Sometimes, you just have to be thankful you're pitching in the right ballpark. Dodgers reliever Stripling found that out at Minute Maid Park during Game 3 of the World Series, facing Springer with the bases loaded and two outs in the seventh inning. Springer unloaded what would have been a grand slam almost anywhere … except center field in Houston. With a 108.2-mph exit velocity and a 32-degree launch angle, Springer had a hit probability of 94 percent with a combination that has yielded a home run 96 percent of the time. Springer thought it was gone. Stripling thought it was gone. But with Minute Maid's vast center field, it was only a long, routine out at the wall. Springer looked dumbfounded as he pulled up past first base. Stripling could only laugh in disbelief and relief as he walked off the field.

Even pitchers like Verlander get bailed out by stadium dimensions every now and then. While still with the Tigers, he was the beneficiary of Comerica Park's notorious expansive center field in a game against the Royals on June 27. Salvador Perez crushed a ball 105.8 mph at a 30-degree launch angle off Verlander -- a ball that Statcast™ projected would travel 427 feet. It was a barrel with a 92-percent hit probability, and a combination that has been a home run 92 percent of the time since the introduction of Statcast™. But thanks to Comerica -- and a terrific running catch by Michael Mahtook at the wall -- Salvy got nothing but an "F8" on the scorecard. That play was the longest projected distance on an out in 2017.

Chad Bettis
Thankful for: The Shift
Statcast™ hit probability: 95 percent

Once upon a time, this would have been a hit. But we're in the days of the shift, something pitchers are often thankful for. Less thankful? Travis Shaw, who flared a line drive into shallow right field off the Rockies' Bettis on Aug. 19 -- a liner with a 95 percent hit probability -- only to see second baseman DJ LeMahieu make a leaping over-the-shoulder catch going back into the middle of the outfield. LeMahieu was stationed as the "rover" on the play -- Statcast™ tracked his starting depth at 180 feet from the plate against the power-hitting lefty Shaw, well into the outfield. He went about 30 feet to snare the liner, which had a projected distance of 211 feet -- and was caught by an infielder.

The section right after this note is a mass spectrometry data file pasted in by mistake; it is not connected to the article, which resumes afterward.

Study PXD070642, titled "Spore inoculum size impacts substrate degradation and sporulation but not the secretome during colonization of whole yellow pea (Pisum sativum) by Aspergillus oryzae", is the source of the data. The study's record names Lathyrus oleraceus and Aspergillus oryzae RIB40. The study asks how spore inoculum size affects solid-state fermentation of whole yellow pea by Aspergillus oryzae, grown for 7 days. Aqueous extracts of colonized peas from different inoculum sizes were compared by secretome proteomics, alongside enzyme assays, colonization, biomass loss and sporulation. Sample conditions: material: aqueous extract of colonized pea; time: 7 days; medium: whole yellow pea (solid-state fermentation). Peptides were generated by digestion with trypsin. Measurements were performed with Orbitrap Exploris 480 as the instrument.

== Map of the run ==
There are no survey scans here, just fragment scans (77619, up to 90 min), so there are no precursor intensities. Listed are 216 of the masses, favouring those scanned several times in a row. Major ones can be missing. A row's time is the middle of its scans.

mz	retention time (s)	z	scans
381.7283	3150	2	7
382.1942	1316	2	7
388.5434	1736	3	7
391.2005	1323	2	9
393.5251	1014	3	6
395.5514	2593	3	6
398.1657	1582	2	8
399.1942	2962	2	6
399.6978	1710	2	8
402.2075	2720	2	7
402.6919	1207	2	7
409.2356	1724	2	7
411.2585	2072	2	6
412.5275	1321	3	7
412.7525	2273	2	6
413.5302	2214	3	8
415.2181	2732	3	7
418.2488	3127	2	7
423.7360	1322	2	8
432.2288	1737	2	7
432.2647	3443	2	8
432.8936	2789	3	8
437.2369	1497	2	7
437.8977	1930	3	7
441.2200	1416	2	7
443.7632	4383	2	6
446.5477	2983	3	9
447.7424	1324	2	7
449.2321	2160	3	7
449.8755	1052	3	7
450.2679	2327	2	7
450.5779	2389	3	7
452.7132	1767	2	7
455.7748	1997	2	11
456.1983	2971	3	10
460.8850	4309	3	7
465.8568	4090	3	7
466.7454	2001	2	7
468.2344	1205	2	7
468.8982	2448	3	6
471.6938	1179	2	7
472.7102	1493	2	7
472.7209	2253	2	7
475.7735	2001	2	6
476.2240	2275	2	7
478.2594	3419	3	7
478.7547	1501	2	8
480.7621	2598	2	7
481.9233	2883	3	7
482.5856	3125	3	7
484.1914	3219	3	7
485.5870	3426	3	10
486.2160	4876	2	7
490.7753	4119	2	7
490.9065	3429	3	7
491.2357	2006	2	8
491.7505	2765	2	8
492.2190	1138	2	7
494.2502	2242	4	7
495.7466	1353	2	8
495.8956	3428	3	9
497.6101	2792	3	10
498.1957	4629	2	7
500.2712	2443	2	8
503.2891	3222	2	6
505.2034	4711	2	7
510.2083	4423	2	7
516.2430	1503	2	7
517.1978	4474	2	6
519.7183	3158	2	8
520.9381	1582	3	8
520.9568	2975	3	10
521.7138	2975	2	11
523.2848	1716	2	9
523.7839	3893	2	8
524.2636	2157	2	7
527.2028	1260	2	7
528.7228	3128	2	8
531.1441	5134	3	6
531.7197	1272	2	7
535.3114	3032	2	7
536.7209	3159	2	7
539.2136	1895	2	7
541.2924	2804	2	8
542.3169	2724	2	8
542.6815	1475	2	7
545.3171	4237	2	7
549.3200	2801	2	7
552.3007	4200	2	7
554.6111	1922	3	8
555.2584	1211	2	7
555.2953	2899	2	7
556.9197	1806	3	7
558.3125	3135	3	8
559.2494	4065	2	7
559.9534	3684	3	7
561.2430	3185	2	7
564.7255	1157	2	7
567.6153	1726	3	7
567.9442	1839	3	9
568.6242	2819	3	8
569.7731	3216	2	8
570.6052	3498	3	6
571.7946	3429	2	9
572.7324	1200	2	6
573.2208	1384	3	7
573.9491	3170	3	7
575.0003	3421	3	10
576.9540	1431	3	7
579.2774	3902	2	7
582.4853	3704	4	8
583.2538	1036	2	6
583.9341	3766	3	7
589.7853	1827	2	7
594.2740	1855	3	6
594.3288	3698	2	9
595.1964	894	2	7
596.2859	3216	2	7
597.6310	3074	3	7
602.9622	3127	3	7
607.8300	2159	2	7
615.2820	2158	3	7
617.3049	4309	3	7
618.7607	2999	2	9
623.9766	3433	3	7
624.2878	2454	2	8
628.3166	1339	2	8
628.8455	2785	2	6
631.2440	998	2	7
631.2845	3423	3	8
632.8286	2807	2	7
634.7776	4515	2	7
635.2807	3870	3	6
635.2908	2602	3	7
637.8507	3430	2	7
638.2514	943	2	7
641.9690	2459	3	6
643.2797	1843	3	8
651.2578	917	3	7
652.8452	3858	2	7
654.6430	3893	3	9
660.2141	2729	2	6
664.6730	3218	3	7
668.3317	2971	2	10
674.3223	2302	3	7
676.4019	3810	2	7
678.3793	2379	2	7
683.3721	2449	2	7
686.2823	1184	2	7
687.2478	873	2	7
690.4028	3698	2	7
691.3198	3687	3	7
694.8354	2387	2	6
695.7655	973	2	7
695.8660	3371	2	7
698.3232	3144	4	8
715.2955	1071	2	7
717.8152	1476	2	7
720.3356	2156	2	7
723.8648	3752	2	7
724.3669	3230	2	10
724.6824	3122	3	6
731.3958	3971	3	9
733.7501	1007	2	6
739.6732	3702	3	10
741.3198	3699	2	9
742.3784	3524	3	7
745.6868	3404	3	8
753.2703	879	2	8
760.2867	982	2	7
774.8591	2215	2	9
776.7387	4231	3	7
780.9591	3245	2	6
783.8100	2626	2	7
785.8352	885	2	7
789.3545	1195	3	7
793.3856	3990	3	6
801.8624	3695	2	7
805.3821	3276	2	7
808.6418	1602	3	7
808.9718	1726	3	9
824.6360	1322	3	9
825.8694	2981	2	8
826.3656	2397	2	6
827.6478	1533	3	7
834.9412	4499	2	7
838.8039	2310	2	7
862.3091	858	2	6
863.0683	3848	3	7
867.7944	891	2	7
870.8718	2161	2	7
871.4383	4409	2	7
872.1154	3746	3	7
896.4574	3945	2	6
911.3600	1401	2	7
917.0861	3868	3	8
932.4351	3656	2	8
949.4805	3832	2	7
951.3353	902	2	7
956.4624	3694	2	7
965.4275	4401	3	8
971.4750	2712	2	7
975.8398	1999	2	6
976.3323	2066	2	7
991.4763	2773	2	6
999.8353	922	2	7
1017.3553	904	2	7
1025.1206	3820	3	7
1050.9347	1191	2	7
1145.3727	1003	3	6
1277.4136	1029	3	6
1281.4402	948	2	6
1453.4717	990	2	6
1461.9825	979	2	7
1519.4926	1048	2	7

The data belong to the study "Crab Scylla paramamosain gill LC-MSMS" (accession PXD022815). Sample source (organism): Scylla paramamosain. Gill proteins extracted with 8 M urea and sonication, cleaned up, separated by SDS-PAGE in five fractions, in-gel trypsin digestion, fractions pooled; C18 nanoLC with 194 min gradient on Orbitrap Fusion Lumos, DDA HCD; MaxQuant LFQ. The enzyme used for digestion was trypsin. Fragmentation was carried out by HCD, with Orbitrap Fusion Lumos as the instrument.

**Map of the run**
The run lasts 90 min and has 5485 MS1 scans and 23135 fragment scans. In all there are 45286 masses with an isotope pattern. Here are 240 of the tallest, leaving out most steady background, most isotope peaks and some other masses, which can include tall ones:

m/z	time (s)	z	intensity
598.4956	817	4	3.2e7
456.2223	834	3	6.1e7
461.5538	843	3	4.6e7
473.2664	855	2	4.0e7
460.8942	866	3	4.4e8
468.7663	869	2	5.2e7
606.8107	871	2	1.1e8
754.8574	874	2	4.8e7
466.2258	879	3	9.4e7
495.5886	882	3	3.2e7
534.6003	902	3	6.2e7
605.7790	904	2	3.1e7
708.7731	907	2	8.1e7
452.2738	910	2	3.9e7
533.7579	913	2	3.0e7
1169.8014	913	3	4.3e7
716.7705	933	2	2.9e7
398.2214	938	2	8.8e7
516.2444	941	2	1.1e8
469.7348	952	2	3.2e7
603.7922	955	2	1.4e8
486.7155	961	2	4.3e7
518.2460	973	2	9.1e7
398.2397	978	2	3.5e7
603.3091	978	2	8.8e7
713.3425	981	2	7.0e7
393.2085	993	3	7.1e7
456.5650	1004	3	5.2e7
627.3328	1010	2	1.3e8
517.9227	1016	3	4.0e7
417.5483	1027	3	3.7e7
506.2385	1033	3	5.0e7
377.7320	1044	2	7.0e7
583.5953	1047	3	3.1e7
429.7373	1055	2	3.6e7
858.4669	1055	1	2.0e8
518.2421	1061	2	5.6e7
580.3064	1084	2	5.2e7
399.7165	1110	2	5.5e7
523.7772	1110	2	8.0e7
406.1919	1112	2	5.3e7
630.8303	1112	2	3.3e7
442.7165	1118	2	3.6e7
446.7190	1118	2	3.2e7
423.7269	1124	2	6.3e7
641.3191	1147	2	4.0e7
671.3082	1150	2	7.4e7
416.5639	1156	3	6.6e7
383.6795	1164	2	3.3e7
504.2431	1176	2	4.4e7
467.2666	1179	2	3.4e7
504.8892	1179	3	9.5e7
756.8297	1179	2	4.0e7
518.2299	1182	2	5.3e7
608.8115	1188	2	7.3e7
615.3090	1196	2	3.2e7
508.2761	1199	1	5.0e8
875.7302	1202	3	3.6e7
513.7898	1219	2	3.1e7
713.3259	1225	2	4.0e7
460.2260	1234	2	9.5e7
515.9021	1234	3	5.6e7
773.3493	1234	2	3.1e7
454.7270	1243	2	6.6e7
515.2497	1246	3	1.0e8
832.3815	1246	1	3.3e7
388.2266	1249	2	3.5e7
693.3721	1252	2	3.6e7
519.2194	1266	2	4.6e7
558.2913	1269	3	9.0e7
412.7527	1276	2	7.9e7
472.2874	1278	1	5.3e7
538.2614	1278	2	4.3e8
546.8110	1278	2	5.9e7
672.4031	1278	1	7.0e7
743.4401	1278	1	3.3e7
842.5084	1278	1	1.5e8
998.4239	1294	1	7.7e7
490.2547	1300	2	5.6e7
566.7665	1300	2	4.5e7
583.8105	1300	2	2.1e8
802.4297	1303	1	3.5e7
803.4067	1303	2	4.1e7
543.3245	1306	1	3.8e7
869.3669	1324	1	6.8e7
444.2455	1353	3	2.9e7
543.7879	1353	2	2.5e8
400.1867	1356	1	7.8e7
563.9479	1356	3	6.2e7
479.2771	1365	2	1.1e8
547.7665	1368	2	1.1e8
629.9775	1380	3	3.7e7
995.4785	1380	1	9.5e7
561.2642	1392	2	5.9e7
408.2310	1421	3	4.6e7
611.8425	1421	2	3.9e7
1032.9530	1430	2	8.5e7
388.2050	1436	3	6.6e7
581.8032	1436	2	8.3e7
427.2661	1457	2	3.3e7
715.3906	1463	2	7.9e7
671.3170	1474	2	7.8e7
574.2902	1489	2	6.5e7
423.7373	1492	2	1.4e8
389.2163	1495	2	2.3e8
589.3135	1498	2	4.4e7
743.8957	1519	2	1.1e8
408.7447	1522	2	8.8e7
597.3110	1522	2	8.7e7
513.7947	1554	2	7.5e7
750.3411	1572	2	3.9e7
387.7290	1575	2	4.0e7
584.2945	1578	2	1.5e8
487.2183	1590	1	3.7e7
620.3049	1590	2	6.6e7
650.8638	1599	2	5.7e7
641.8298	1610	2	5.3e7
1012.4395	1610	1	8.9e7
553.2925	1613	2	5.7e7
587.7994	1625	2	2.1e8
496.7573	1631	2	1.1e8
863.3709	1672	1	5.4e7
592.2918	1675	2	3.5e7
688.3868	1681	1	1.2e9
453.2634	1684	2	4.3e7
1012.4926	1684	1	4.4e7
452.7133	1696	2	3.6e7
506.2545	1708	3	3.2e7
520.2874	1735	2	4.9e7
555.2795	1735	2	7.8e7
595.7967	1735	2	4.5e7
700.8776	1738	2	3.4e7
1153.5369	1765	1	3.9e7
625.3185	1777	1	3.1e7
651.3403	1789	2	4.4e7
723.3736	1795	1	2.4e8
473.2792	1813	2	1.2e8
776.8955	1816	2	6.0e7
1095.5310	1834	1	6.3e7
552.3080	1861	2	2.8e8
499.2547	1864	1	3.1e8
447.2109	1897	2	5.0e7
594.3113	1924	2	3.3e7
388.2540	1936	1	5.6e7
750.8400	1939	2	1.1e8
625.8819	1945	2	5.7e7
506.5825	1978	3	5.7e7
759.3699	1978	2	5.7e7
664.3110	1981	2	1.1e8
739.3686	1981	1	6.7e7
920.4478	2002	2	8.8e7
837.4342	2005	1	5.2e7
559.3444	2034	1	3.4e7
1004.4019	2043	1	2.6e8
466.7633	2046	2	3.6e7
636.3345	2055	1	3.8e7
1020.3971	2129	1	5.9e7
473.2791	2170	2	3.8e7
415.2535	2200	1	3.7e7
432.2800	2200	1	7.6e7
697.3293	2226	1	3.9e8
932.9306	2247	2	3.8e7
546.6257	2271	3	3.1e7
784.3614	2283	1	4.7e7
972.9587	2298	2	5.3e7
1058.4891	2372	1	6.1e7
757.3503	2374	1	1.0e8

Jamie Callahan
Thankful for: Nimmo finding the ball
Statcast™ hit probability: 82 percent

With Stanton chasing 60 home runs down the stretch, he stepped to the plate against the Mets' Callahan and ripped a line drive to left field that traveled at 117.7 mph, according to Statcast™, Stanton's sixth-hardest-hit ball in a season full of scorchers. This one didn't have enough air to clear the fence (the launch angle was 12 degrees), but it almost certainly should have been a hit, with a probability of 82 percent. But Brandon Nimmo was positioned perfectly in left field, barely having to move to make a catch that was far more routine than Stanton's frozen rope deserved. When balls are hit in the air with exit velocities like that, they're rarely caught. In fact, it was the hardest non-ground-ball out Statcast™ has recorded.

Alex Colome
Thankful for: The Kevin Kiermaier effect
Statcast™ catch probability: 18 percent

Kiermaier is one of the most electric defensive playmakers in the game, and Colome owed him thanks after he made one of the plays of the year on Sept. 15 -- robbing fellow ace center fielder JBJ. Kiermaier, one of MLB's fastest outfielders, had to run full-sprint into the left-center-field gap to chase down Bradley's deep fly ball -- his sprint speed on the play was an elite 30.4 feet per second (MLB average is 27 feet per second) -- before going into a full-extension dive to make the catch. Kiermaier's catch probability on the play was just 18 percent, making it a five-star catch, the most difficult level of play Statcast™ classifies.

Nick Wittgren
Thankful for: Ageless Ichiro
Statcast™ catch probability: 21 percent

Even at 43 years old, Ichiro showed he could still provide highlight-reel defense in the outfield. On May 3, with the Marlins needing one out to seal a win over the Rays, the future Hall of Famer came up with a terrific game-ending play. As Steven Souza Jr. blooped a short fly ball down the right-field line off Wittgren, Ichiro charged in to make a sliding catch for the final out, scooping the ball just before it hit the turf. He had to cover 107 feet on the catch, and he had just 5.3 seconds to do it. That combination gave his play a catch probability of just 21 percent -- a five-star catch for the 17-year MLB veteran.

David Adler is a reporter for MLB.com based in New York. Follow him on Twitter at @_dadler.